War, famine, health care, Tiger Woods’ marriage. These are the important things that we should spend our time thinking about. But I admit, I often spend inordinate amounts of time being irritated by things that don’t matter. Such as the fact that Noodles & Co. has spaghetti and meatballs on their “American Food” menu.
(In fact, I have an hour penciled in on my calendar every day that says “worry incessantly about trivial matters.” So I have sixty minutes to finish this post.)
But there’s one thing I came across last week that has been puzzling me. Perhaps you can help me out on this one.
Here in Madison, there’s a free publication (aren’t they all now?) called The Isthmus. Sometimes, it’s even good. But last week, the headline of a feature on Milwaukee County Executive Scott Walker’s run for the Wisconsin governorship read as follows:
Scott Walker’s challenge
He thinks government is part of the problem, but wants to be governor
Here’s the actual picture from their website:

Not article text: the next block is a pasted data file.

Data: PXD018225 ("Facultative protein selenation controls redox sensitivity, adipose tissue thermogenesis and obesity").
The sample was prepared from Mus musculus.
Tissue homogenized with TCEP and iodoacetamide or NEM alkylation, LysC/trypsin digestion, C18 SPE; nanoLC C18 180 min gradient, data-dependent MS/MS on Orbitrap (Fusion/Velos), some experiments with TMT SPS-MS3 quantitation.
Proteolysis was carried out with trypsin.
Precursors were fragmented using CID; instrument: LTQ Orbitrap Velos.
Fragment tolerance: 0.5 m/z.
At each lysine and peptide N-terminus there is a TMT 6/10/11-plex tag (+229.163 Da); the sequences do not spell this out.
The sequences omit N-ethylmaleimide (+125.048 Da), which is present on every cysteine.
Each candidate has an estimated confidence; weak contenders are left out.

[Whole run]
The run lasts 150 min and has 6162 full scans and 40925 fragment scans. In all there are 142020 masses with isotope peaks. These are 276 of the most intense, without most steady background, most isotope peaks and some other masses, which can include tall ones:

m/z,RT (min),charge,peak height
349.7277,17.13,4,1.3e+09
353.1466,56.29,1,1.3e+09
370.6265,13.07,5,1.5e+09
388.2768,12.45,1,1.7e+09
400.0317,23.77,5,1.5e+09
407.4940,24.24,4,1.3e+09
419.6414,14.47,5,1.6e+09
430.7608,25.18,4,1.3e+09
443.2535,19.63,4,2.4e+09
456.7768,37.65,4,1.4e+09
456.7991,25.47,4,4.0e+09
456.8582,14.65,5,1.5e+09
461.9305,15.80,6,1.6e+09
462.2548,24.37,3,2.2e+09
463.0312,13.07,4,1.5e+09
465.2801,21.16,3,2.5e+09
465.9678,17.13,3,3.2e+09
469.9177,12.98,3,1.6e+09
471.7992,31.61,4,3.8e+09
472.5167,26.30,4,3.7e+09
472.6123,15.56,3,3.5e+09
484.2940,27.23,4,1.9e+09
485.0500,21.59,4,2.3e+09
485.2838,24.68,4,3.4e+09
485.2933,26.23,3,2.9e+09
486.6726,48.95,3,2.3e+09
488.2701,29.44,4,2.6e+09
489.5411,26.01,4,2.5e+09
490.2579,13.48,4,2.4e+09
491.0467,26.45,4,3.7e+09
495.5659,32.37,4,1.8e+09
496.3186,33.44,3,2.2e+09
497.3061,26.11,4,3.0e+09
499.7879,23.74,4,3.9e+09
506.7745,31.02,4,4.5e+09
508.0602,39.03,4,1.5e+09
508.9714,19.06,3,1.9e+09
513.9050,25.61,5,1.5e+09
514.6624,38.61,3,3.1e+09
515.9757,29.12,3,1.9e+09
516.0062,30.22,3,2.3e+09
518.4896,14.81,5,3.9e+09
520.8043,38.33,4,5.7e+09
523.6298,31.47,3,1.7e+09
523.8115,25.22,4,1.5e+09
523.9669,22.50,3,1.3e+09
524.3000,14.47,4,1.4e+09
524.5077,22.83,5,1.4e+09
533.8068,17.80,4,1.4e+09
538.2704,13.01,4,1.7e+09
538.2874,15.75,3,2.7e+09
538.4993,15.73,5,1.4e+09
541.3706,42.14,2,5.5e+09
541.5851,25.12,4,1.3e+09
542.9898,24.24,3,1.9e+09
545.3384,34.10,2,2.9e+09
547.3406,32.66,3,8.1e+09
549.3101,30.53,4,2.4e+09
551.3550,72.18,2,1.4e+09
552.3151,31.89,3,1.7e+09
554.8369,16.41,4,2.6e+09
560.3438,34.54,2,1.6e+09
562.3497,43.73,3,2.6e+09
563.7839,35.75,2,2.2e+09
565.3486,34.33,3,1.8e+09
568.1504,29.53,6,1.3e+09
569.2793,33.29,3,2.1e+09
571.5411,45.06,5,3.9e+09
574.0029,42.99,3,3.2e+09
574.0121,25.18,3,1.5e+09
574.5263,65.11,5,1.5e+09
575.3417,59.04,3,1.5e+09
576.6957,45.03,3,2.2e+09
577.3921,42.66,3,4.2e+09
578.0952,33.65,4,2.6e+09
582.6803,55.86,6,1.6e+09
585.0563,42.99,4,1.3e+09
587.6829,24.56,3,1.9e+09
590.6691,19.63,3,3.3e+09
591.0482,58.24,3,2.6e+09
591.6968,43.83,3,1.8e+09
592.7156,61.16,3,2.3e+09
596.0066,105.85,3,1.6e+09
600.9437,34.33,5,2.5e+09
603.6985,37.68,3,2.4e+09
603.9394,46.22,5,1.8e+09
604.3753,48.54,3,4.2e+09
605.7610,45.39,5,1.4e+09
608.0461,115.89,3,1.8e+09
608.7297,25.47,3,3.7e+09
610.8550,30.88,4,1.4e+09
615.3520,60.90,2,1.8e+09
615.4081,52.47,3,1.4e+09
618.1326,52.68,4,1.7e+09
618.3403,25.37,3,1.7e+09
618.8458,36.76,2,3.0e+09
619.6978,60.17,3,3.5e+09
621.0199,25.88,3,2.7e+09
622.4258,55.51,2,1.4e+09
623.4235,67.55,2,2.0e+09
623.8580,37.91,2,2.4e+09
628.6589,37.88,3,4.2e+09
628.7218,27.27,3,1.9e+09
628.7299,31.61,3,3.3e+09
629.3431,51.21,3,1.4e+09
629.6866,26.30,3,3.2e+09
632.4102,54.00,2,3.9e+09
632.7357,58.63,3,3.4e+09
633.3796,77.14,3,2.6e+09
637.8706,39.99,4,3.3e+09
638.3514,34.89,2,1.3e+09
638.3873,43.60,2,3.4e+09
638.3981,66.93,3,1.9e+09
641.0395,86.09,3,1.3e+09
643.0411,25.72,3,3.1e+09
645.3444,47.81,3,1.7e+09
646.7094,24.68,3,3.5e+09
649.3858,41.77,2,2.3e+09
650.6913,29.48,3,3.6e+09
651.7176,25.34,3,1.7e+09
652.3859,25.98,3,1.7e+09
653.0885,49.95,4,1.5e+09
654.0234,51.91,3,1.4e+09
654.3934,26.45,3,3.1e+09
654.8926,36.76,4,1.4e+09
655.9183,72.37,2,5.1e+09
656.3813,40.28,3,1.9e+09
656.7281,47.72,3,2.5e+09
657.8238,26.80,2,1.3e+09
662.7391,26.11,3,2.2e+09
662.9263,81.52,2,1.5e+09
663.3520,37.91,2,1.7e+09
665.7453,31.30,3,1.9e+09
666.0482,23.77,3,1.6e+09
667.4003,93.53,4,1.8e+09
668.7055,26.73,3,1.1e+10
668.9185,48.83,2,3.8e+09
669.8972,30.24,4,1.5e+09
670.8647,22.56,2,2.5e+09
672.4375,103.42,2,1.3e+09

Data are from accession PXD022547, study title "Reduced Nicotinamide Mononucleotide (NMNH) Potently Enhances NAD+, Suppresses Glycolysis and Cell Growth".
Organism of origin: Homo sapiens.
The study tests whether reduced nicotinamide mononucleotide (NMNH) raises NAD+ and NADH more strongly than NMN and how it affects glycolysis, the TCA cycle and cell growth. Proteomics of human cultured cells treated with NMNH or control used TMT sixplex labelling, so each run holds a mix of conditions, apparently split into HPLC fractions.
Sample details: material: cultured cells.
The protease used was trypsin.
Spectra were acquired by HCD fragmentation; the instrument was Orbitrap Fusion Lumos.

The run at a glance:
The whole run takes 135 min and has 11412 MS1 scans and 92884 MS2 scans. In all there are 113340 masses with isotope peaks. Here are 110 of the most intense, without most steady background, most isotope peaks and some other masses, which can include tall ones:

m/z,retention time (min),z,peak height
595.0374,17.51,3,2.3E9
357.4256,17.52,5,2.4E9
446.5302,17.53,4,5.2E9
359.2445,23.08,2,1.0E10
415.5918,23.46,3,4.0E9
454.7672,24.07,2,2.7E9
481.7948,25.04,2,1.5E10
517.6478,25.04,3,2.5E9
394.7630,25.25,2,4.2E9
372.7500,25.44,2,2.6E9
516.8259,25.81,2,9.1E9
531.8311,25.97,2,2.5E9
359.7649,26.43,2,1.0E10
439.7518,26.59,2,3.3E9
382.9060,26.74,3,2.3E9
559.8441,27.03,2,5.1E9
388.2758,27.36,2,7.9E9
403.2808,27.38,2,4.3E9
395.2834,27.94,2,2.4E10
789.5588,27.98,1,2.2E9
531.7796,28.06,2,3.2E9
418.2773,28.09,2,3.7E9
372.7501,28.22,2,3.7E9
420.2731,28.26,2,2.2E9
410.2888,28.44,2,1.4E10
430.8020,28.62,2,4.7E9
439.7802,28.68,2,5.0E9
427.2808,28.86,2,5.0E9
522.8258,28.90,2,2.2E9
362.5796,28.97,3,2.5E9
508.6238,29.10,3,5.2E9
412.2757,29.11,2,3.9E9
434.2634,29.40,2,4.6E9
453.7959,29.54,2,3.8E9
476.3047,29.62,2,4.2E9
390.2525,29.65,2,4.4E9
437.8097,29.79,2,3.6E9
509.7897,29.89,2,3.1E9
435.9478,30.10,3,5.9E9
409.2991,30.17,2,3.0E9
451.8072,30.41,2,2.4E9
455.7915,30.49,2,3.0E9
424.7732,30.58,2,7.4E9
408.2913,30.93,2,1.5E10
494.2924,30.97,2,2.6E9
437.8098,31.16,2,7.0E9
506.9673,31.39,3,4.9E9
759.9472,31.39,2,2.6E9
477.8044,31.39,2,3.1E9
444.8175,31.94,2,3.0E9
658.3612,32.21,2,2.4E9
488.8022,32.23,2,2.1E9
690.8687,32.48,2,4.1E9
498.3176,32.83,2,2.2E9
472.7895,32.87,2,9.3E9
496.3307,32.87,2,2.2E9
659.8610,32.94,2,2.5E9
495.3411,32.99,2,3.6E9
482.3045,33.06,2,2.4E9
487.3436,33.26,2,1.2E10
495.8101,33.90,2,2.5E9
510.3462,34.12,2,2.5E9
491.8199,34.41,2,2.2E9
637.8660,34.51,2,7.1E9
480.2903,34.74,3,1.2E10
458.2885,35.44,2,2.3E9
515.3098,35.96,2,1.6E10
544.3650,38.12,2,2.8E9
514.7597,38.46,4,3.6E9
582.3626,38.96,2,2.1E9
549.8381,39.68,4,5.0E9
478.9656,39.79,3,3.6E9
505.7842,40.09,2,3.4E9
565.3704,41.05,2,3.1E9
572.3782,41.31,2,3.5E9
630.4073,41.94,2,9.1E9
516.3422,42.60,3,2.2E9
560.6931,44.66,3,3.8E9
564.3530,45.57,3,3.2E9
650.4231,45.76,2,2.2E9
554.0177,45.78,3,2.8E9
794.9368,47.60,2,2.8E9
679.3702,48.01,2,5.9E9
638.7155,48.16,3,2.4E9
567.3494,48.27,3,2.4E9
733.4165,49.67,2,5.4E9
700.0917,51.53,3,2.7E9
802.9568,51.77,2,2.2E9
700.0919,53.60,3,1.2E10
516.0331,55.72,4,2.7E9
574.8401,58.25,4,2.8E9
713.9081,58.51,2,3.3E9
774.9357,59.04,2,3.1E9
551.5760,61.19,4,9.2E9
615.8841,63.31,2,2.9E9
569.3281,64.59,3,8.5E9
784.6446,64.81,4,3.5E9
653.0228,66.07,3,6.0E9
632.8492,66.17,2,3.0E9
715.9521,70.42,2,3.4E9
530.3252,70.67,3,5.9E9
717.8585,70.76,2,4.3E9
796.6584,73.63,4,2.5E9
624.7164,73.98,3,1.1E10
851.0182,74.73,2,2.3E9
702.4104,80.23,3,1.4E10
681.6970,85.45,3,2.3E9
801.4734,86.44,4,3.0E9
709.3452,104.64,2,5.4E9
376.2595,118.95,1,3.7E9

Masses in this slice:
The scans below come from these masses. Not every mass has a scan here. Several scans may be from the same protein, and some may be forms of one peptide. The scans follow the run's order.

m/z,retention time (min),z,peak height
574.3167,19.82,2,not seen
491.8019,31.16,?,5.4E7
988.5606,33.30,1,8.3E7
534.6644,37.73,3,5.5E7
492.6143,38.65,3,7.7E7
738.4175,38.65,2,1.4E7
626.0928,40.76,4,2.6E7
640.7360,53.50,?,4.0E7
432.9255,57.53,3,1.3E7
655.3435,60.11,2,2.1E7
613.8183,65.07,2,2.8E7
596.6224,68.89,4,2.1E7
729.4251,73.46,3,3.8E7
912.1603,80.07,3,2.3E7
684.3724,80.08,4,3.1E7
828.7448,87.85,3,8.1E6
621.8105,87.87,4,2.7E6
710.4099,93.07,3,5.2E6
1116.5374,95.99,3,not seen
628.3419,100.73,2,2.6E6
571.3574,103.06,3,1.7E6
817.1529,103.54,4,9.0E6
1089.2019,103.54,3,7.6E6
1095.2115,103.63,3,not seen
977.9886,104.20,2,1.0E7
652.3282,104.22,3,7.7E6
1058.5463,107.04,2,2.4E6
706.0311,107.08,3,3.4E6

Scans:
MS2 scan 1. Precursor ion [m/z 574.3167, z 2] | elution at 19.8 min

The key word in the subtitle is “but.” Inclusion of the word “but” implies that the second half of the sentence is somehow at odds with the first.
Now, there’s no doubt that they were high-fiving themselves silly over at The Isthmus when they thought up this apparent “contradiction.” “Ha! We got him! A guy that hates government wants a government job! What a hypocrite! This should be on the freaking COVER!” (And it was.)
It seems strange, however, that before putting this on the cover, nobody stopped to mention the obvious: that it doesn’t actually make any sense.
Here you have a guy in Scott Walker who clearly thinks government is broken, and there’s too much of it. Is it somehow contradictory of him to seek the governorship to rectify the problems that he sees? Isn’t that how a conservative would most rationally go about affecting change? Would he be more ideologically pure if he stood on a street corner holding a sign that says “down with combined reporting?”
Somehow, I don’t think the Isthmus would see it that way. (On the flip side, it doesn’t make liberals’ public service any more noble because they push for higher taxes and more government employment.)
So while the whole “conservatives are hypocrites if they seek public office” angle might be popular among the liberati’s dinner parties in Madison, it doesn’t make any sense in practice. Although if we got rid of the state legislature altogether, that might be the one thing on which both ideologies can agree.
(Now back to my calendar, where the next hour is reserved for “Watching Brandon Jennings High School Highlights.”)